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You don't have to be a child to feel this sort of frustrated yearning. After a recent performance, the concert pianist Maria Thompson Corley confessed in BSR that although her audience was thrilled, "I failed in the sense that I know that if I'd pushed myself a little harder, I could have been thrilled rather than merely satisfied."
Why all this anguish? Why do piano students cry more than, say, clarinet students? Why do classical musicians cry more than pop musicians?
I believe that the emotional power of the classical piano literature itself is a powerful contributing factor. The world's greatest composer-pianists"“Beethoven, Mozart, Chopin, Rachmaninoff, et. al."“ created all those wonderful pieces that move us so deeply. They also left behind explicit detailed instructions for recreating those works at the keyboard.
Alas, only a tiny percentage of the aspiring pianists who know and love this music possess the ability, no matter how hard they strive, to follow those instructions satisfactorily. Getting a piano to do one's bidding is for most of us, and certainly for me, a tantalizingly unattainable goal.
"It's the students who care deeply about the music who might cry," suggests Barbara Rottenberg, a Center City piano teacher (as well as the wife of BSR editor Dan Rottenberg). "I think what upsets them is that they're hearing a certain quality of sound in their heads, and they're frustrated because they can't yet get their fingers to make that sound."
My suffering audience
As an amateur pianist who practices at most an hour or two a day, I know what Maria Corley and Barbara Rottenberg mean. My audience these days consists solely of Peter Simpkins, my wonderful teacher these past 17 years; my wife, who grew up with a trumpet-practicing brother and can thus, luckily for our marriage, filter me out; and our long-suffering cat, who seems to really hate Mozart, at least when I'm playing it.
Nevertheless, the piano keyboard is where I've battled most with my musical demons— with the voices that say, "How dare you attempt that piece! You call yourself a musician?" Only in the past few years, thanks to Peter and also because age apparently does actually impart a certain measure of perspective, have I found enough peace to fully enjoy the repertory that's accessible to me and to refrain from beating myself up too much about the rest.
Which brings me back to the question I raised earlier this year (April 27): Does analytical thought add value to my own musical experience?
A fairly simple piece?
You may ask: Can Coren play at all? So I'll let you judge for yourself. Here I am playing the opening of a piece I've been revisiting lately, Brahms's B-flat minor Intermezzo, Op. 117, #2.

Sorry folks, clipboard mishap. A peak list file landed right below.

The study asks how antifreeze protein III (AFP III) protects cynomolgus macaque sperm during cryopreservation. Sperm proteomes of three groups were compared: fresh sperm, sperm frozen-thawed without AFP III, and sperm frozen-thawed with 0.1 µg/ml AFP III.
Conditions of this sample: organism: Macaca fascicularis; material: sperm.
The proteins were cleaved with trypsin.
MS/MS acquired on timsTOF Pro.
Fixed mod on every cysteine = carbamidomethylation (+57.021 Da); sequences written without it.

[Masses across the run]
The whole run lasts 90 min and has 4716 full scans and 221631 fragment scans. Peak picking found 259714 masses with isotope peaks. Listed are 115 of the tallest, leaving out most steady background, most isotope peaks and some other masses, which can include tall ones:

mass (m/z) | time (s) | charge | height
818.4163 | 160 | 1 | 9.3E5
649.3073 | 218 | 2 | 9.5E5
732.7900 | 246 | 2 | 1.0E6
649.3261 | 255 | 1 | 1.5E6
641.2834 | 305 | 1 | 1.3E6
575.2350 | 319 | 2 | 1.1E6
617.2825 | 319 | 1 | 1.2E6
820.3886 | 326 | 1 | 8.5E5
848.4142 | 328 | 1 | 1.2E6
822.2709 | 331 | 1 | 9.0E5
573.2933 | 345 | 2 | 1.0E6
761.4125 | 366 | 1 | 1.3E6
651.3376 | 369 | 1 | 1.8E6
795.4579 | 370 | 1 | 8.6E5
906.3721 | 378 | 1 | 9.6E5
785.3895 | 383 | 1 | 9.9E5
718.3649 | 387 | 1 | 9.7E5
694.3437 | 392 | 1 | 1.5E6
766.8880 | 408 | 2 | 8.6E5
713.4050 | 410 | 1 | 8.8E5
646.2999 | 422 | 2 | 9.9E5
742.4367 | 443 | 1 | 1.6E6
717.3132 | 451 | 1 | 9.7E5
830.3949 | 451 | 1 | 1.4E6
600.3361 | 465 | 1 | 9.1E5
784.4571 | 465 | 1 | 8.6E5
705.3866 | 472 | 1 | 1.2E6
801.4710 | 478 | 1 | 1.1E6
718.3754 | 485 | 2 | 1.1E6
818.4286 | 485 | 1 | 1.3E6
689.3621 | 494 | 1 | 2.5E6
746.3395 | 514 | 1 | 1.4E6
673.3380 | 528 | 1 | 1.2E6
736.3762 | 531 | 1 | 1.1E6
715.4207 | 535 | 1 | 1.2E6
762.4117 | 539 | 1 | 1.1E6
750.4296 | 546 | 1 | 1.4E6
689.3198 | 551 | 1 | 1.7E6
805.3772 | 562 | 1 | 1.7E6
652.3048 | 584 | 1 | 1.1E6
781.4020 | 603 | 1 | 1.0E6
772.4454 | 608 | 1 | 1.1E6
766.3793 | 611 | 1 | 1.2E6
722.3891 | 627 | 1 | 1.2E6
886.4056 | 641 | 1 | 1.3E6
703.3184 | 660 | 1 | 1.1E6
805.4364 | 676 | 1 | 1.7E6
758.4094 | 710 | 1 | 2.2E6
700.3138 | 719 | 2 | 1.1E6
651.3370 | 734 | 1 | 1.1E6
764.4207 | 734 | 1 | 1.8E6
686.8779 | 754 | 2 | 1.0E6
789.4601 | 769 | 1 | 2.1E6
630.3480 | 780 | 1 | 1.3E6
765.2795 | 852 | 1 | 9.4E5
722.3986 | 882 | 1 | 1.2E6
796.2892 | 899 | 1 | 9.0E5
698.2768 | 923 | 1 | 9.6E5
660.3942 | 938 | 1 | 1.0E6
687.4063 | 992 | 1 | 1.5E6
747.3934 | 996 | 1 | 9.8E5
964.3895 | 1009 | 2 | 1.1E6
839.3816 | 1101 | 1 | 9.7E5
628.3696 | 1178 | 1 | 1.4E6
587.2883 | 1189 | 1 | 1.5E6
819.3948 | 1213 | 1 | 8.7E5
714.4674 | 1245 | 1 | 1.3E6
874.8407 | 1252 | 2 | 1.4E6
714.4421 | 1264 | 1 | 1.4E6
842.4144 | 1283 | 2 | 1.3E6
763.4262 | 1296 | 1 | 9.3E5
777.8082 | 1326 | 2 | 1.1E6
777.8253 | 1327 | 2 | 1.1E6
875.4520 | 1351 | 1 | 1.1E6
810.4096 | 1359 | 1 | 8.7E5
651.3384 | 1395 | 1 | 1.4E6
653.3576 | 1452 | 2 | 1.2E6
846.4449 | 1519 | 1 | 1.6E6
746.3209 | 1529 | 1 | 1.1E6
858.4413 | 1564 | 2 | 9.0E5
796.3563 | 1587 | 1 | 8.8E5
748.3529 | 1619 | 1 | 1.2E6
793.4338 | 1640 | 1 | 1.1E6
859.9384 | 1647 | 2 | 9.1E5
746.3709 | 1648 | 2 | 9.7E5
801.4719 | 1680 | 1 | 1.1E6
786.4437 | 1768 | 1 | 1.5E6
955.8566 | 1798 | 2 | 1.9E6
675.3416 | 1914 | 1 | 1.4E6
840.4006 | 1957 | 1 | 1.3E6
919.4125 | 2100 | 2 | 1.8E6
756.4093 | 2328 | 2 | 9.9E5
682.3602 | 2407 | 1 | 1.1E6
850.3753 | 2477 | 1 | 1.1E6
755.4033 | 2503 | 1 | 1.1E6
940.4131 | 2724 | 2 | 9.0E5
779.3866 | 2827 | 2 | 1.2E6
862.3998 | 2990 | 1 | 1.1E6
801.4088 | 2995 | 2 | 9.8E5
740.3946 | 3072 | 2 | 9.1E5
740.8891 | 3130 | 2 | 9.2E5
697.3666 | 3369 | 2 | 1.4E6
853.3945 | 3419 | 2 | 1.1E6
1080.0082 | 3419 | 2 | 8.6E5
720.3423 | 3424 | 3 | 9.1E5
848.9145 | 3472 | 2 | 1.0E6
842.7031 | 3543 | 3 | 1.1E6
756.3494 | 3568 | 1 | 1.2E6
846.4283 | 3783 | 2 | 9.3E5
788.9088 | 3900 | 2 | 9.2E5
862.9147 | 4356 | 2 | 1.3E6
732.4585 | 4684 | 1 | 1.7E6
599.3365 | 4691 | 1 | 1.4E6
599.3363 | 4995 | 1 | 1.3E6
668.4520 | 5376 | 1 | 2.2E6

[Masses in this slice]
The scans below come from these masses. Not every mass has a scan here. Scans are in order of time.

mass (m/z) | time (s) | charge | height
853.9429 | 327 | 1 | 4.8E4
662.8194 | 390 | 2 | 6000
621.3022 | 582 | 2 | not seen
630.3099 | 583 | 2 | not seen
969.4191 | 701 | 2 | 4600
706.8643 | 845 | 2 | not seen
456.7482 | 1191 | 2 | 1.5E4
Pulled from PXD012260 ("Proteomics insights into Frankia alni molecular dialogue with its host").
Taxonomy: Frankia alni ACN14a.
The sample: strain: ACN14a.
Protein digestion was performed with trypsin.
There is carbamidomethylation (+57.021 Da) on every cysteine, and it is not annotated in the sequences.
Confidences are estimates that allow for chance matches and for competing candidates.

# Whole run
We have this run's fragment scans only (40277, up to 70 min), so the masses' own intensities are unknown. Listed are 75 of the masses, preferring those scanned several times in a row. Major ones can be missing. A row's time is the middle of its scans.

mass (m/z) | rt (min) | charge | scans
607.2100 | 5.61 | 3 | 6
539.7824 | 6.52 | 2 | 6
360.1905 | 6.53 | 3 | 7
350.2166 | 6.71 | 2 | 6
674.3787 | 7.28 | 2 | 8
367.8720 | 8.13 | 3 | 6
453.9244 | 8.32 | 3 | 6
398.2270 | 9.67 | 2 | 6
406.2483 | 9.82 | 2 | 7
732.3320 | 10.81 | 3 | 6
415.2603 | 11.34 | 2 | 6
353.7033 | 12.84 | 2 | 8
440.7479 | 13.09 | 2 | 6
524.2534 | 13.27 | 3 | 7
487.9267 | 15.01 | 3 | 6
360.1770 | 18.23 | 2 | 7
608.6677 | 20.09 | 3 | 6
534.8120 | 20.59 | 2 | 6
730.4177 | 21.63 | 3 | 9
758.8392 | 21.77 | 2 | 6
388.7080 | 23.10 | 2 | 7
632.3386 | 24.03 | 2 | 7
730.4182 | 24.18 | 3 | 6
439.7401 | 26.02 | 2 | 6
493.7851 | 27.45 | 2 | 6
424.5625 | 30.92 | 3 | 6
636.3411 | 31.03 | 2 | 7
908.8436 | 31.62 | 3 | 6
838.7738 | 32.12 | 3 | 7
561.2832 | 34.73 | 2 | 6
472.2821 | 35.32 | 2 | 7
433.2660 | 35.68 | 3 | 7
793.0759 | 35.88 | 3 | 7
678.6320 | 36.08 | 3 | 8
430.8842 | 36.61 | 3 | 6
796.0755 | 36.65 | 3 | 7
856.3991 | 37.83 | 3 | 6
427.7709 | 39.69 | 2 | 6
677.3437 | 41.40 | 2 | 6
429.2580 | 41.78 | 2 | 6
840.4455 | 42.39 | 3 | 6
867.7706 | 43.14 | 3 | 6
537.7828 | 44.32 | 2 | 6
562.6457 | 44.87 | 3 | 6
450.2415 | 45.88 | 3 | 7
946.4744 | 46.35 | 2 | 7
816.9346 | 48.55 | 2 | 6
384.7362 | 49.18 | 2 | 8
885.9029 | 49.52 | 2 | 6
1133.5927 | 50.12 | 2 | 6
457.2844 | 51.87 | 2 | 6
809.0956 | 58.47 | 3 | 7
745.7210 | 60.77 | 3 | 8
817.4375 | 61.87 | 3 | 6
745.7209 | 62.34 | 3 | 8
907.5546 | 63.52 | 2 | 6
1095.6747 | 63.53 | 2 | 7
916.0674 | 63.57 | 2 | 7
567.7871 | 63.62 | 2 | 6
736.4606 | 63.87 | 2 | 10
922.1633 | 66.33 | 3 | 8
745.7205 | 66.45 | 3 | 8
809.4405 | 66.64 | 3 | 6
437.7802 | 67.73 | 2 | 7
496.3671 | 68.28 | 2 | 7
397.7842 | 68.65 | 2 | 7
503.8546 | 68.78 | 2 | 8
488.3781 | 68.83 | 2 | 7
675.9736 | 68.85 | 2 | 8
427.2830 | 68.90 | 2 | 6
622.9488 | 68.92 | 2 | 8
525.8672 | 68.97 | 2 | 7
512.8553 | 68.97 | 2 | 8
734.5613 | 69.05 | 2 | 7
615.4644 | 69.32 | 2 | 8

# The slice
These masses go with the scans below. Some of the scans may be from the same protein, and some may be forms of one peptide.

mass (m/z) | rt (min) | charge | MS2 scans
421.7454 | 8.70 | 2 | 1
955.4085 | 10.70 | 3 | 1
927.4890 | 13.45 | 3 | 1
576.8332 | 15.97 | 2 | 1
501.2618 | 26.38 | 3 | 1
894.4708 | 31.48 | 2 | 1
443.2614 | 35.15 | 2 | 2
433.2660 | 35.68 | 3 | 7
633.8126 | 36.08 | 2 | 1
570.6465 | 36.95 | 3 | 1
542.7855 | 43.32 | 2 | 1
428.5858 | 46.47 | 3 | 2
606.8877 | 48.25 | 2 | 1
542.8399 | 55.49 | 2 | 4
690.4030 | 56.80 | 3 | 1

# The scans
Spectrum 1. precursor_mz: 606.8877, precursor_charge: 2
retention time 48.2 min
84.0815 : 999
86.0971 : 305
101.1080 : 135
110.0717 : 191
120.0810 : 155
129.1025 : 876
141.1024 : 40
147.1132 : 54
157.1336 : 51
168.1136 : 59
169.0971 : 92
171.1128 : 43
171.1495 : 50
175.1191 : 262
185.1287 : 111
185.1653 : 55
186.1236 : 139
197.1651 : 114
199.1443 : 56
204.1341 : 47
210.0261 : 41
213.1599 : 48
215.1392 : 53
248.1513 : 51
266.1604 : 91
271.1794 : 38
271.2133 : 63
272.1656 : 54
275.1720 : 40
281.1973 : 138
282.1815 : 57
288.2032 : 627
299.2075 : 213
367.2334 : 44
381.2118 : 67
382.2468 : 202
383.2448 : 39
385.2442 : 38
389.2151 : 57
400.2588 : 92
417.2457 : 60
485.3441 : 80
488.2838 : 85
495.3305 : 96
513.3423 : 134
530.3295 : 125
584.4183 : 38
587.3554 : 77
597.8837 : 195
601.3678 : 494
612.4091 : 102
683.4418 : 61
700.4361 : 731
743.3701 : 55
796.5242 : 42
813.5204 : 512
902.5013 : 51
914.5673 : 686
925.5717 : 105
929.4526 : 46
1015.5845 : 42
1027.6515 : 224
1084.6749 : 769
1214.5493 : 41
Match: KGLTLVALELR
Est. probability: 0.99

Sounds like a fairly simple piece, doesn't it? There's a clear melody on top, a nice solid bass line, and a continuously flowing accompaniment in the background.
On the page, though, the music looks anything but simple: its key signature has five flats; that beautiful melody is buried in a welter of ink; the left hand has to keep jumping between the low bass notes and the flowing middle voice.
And then there are Brahms's directions. Where Bach would probably say nothing at all, and where Schubert might simply say Andante, Brahms directs Andante non troppo e con molto espressione— that is, moving along, but not too much, and with great expressiveness.
If this were Chopin, every use of the pedal would be explicit; Brahms simply says, "With pedal"— and, except for a few explicit pedalings, leaves it at that. Throughout the score, he makes numerous exhortations: dolce (sweetly), play softly, get even softer, slow down, slow waaay down!, and so on.
In short: Give your musical emotions plenty of range, use the pedal as you see fit, but above all, keep it down!
This work is also a music theorist's paradise; it would be a good basis for a graduate seminar in advanced harmonic theory. It contains modulations that put Wagner to shame and chords that would be at home in modern jazz; formally, it's something like an exquisite miniature sonata-form; it even could be argued (as Arnold Schoenberg himself in fact did) that Brahms's rigorous working out of little medodic cells foreshadows Schoenberg's serialism.
Sensuous or theoretical?
But playing the piano is, above all, an athletic activity. The job at hand is to assimilate abstract information into the sensual world of intuitive physicality. Despite my love of harmonic studies, this work's theoretical richness is of virtually no use to me in realizing Brahms's musical intentions.
Thirty or 40 years ago, when I first encountered this Intermezzo, I had the sensuous experience of feeling that melody emerge through the fourth and fifth fingers of my right hand. Today, although part of me is aware of musical form when I play, and although the harmonic structure helps me mnemonically when I'm playing from memory, it feels as if I have a separate brain tending to the melody— one that's entirely detached from my analytical self. It's a heavenly feeling.
Striving for perfection
In the end, the Brahms Opus 117 #2 isn't really all that difficult. It's nowhere near as challenging as, say, the Chopin Etudes or the big Beethoven sonatas, works I simply cannot play.
But keeping the piece under control without wrong notes from beginning to end is indeed a formidable challenge. I can get it about 90% right about 90% of the time; and 99% right about 1% of the time. I've never played it perfectly, and I never will.
And suppose I did? Suppose one afternoon at 3 o'clock, with nobody listening, I nailed it? What would Maria Thompson Corley do if she finally played the perfect concert? It's the sensual pleasure of the quest for musical perfection that nourishes us. Thank goodness perfection is unattainable.&diams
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